Tuesday, November 15, 2011

How I Shop for Maternity Clothes

I found maternity clothes shopping overwhelming the first time around.

I didn't really know what to expect to happen to my body (other than I'd get bigger) and I didn't know where to shop.

AND the prices on those maternity items almost killed me.  I had been used to being REALLY thrifty so seeing $20--$40 price tags on stuff I had been getting for less than $10 was painful!
Actually it was worse than painful, it wasn't plausible, we couldn't afford the clothes I needed at those prices.  I needed to buy stuff on the cheap.

 I spent my first pregnancy desperately trying to figure out what I was doing and feeling very frustrated in the process.  (Of course it didn't help that I wasn't a standard size---I'm short and curvy, and ended up with an outrageous bustline that made it so that if I bought a top large enough for my chest the sleeves were often waaay too loose on me.)

This time around I am so much more prepared and I'm thrilled to have this stuff under control so I can relax and enjoy myself.  Obviously it's easier this time around because I already have clothes from last time, but I did need to do some shopping since I'm starting this pregnancy at a different size than last time.  It's not a big deal for shirts, but I did need new pants.  Lucky for you, that means a "Make Your Own Maternity Jeans Tutorial"!

Anyway, I thought I would make a post about ways I shop and what I shop for, in case it would help anyone else out in their pregnancy(ies).

My first trick is that I shop for my maternity clothes before I am pregnant!
I know it sounds risky and, to be honest, when I do it I usually question myself and think, "What if I don't get pregnant?"  But doing this has been a HUGE money saver for me!  I feel pretty confident that maternity clothes manufacturers realize that it's hard to shop off season for maternity clothes---because you are only pregnant for so long and when you need clothes you need clothes---so they are free to charge more for their stuff without the consequence of women avoiding their line.
I get around this game by buying before I'm pregnant.  I've gotten great new stuff for so little.  Recently (before this baby made a home in my belly) I bought a really cute pair of shorts at JCPenny, as summer was coming to an end, for $7.00!  I've also collected a few great summer maternity dresses on clearance at Target for $4.95.  Both of these types of items are originally priced close to $40!  Huge difference.
If the idea of shopping before you get pregnant is too crazy for you, you still can take advantage of some deals if you start shopping for when you're bigger as soon as you find out you are expecting.
Aim for basics like jeans, shorts, skirts and classic dresses. Tops are harder to plan ahead for.

Second trick: I shop for every season!
I know this might sound crazy since you are only pregnant for 9 months and you don't even show for the first couple, but I needed clothes (particularly bottoms) for all the seasons!  I can't speak for everyone, but I can speak for me.  It took me 10 weeks after my daughter was born to be able to wear my loose (non-maternity) jeans out in public again.  (I know you may not have the same experience, and I may not this time, but it gives me a general time line to prepare for.)  I live in the Midwest of the United States and my daughter was born at the end of June.  It was hot out until September and just because I could get those jeans on didn't mean I could get my shorts back on.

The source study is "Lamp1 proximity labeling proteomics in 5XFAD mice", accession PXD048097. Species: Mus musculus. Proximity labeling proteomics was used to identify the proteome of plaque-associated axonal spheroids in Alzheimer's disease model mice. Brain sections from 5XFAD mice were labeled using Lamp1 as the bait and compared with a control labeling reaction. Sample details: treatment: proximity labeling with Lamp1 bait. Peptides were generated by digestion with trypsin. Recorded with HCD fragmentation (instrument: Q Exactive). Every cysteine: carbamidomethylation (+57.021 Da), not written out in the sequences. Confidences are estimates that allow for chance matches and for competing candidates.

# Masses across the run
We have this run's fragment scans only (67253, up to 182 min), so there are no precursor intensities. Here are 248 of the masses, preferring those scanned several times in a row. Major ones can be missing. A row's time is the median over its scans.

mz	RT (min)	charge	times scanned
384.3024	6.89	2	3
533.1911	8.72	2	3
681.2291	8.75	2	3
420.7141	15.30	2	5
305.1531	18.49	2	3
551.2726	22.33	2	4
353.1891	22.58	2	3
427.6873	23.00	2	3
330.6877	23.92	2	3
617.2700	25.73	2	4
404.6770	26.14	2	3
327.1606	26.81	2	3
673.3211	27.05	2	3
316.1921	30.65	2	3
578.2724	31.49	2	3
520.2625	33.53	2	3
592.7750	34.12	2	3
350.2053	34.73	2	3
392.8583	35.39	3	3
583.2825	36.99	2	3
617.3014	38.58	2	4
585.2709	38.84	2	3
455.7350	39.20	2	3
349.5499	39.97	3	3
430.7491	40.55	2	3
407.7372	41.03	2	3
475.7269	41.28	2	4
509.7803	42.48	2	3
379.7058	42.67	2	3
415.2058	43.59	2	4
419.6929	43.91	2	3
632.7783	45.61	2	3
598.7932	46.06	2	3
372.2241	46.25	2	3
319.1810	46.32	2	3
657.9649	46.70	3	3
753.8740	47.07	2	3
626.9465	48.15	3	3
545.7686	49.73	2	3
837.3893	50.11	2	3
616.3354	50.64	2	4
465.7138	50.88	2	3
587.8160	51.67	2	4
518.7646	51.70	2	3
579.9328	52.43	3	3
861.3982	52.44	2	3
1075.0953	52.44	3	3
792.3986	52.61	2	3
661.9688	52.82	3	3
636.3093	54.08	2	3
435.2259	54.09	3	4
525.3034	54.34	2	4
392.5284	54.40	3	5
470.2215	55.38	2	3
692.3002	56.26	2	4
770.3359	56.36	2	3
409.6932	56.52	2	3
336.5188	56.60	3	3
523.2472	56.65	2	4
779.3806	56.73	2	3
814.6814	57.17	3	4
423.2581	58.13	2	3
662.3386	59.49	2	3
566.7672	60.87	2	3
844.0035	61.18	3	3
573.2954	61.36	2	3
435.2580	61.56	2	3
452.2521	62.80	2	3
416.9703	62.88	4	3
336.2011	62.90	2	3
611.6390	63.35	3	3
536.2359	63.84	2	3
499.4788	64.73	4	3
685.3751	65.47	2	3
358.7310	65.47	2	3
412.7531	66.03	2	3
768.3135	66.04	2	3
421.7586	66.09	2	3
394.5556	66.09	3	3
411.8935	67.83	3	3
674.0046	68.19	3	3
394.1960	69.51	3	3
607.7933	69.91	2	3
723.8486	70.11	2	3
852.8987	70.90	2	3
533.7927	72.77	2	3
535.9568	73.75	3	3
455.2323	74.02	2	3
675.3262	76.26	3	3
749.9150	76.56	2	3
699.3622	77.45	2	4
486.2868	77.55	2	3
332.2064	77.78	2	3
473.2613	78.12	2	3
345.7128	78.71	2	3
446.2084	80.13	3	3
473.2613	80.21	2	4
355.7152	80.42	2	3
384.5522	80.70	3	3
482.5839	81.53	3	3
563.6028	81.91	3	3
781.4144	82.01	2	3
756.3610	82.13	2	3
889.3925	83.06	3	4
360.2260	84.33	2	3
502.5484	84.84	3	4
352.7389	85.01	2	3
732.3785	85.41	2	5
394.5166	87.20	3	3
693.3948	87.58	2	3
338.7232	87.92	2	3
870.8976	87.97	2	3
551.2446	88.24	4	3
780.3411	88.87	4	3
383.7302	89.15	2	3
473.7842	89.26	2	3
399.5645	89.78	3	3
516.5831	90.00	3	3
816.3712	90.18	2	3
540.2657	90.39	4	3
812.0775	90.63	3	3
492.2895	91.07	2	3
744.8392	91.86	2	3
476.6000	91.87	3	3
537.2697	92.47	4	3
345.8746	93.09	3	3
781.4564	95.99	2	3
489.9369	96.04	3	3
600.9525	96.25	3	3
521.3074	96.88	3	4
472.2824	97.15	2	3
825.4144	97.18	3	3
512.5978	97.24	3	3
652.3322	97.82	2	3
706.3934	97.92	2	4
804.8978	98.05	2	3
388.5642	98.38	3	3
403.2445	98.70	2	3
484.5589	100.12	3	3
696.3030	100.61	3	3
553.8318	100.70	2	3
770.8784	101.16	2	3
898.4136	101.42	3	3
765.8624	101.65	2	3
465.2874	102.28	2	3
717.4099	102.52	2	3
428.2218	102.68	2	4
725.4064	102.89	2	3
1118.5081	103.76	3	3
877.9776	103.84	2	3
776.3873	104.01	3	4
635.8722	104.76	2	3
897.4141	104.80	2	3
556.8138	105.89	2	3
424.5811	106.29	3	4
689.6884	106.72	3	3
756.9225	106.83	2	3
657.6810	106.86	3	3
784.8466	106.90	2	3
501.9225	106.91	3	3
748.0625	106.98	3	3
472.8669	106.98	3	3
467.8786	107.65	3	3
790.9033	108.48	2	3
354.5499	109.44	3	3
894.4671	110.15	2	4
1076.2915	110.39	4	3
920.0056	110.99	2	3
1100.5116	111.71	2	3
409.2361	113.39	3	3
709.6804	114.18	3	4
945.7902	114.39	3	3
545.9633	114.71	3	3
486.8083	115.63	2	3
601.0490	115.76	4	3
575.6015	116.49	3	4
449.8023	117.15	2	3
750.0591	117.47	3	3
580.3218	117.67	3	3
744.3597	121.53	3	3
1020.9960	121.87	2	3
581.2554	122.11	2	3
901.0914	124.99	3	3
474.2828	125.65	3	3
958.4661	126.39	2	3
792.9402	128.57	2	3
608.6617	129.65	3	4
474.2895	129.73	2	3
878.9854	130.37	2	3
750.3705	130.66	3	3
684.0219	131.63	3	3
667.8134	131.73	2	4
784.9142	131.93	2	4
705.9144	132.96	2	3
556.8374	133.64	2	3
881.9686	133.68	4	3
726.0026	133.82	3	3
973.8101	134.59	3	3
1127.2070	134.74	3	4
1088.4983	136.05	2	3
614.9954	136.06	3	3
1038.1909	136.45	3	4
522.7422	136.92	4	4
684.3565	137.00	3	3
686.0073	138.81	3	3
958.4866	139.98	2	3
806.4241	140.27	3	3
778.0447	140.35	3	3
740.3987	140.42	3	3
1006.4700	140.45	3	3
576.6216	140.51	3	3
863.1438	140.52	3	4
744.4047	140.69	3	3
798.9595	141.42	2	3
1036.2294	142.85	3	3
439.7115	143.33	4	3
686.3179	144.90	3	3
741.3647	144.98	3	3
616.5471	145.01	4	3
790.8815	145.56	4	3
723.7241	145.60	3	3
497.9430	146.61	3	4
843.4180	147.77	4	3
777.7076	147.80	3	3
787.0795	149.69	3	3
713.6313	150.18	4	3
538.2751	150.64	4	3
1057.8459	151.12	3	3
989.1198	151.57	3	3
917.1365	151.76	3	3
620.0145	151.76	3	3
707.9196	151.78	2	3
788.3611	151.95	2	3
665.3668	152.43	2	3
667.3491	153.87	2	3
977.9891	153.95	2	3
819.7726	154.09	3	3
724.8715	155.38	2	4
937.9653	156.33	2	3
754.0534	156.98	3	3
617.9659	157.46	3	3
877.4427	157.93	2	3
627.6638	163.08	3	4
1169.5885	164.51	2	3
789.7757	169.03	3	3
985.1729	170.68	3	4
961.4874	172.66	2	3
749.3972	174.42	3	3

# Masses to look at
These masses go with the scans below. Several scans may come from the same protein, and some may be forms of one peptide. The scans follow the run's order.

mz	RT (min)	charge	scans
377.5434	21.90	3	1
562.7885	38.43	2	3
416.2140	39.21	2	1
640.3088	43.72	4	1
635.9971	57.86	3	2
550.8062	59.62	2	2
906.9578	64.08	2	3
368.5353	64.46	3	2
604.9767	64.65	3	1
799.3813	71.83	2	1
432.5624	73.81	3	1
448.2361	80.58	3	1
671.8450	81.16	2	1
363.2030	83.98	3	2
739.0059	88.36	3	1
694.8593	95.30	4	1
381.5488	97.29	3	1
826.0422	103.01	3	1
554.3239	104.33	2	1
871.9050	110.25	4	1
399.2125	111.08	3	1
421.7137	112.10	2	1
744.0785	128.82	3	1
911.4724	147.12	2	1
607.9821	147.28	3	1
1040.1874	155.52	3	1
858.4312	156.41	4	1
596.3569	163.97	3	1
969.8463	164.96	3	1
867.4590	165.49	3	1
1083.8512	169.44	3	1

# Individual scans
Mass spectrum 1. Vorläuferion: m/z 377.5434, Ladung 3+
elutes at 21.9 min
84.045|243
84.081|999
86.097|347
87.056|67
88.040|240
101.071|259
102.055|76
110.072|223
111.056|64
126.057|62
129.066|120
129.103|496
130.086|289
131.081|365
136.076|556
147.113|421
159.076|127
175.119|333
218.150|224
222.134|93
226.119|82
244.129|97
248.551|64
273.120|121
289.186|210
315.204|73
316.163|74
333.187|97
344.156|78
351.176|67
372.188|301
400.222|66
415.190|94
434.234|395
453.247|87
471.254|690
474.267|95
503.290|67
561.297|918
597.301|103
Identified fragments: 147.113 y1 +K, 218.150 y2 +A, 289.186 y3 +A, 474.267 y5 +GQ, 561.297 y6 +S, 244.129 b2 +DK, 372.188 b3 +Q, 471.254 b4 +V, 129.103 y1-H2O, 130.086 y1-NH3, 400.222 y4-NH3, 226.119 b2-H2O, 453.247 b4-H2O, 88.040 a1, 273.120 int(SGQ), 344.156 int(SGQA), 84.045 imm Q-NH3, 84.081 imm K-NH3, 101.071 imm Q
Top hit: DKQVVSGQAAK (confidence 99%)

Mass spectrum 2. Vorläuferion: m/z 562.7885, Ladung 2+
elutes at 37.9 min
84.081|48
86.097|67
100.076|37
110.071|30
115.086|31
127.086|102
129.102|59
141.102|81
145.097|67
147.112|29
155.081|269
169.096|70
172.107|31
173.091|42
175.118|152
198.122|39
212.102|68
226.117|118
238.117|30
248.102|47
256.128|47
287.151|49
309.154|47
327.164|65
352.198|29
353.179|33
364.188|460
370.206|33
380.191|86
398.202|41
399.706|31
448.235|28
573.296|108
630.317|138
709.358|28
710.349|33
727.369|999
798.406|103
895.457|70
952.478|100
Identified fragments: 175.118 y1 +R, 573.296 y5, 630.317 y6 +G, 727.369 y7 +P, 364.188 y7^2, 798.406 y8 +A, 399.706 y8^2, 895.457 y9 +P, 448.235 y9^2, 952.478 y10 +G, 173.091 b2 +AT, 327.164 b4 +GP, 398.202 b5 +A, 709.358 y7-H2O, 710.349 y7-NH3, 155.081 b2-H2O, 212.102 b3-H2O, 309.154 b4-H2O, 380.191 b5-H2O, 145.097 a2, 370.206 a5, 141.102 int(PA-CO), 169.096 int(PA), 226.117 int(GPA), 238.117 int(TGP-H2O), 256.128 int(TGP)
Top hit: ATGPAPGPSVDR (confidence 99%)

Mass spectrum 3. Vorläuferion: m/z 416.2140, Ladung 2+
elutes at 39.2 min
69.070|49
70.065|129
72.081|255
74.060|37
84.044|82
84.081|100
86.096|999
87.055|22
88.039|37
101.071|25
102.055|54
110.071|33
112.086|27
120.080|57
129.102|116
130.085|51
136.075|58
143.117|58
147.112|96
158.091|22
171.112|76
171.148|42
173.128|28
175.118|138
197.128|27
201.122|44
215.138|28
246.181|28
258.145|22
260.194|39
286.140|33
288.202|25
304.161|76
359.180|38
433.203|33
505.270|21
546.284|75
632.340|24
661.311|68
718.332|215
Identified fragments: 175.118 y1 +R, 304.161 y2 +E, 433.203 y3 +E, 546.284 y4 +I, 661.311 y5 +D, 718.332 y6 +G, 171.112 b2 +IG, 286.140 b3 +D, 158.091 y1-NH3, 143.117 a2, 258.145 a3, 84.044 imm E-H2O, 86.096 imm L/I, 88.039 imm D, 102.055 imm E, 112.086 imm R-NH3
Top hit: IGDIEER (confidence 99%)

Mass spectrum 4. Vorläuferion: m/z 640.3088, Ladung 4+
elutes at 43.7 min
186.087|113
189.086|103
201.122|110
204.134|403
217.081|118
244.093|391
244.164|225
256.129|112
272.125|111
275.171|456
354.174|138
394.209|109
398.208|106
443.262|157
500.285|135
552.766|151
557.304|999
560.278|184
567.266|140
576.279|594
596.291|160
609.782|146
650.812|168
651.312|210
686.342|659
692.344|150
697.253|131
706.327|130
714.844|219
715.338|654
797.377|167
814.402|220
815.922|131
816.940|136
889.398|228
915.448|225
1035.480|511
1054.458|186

(For some reason---it's just how my wardrobe seems to work---my shorts are always tighter than my pants, which usually makes me sad come summer when I find out I have to suck it in and eat less to make it work.  But of course it made me extra sad the summer after having a baby!)  

Anyway, to state it simply: I needed maternity clothes for at least 9 months because, even though I didn't need them for 2 months at the beginning of pregnancy, I add in 2+ months after baby is born.  And around here that amount of time covers all the different seasons of clothing.

(I thought this idea through: I can't foresee a pregnancy, any time of year, where you would not want maternity jeans/pants.  But I figured that maybe if I had a baby in February I might be able to skip out on summer clothes, but that's only if August, September and April were mild.  Or maybe a March baby if: September, April and May were mild.  But let's be honest, those months are often quite warm.  Now that I've had one baby I'm having to get into my maternity pants ASAP so the span of use is longer.  And if I'm finding shorts for somewhere between $7.00 and $3.00, why not have them around just in case?---I'd rather be comfortable.)

Plus, if you try to skip a season and then find out once the baby is born that you just aren't ready for your regular clothes as soon as you think, it's hard to shop at this point.  One, because now you have a newborn. And two, because you aren't gonna wanna buy maternity pants when you are done with pregnancy.  But if you try to buy regular pants it's gonna be a nightmare trying to find some that fit because, really, your legs will be one size and your waist will be another.  Maternity bottoms are where it's at for a while. So its wonderful to have them around already.

 Moral of my story: Shop all seasons' worth of maternity wear.

Third trick: plan for more than just the belly! 
Pregnancy happens to your whole body.  (I know, I know---the maternity models make it seem otherwise, but they just have a pillow in their shirt.  And, yes, you will see some lucky pregnant ladies who look like they have a basketball in the shirt, but I bet if you asked even they would say other things have shifted.)
Mainly, your hips will widen and your breasts will grow.

How much?  Well that's different per person.  The general rule for breasts is about 2 cup sizes.  But I can tell you from experience it can be a lot more than that---with my first pregnancy I went up 5 cup sizes (not normal, but it sure is possible).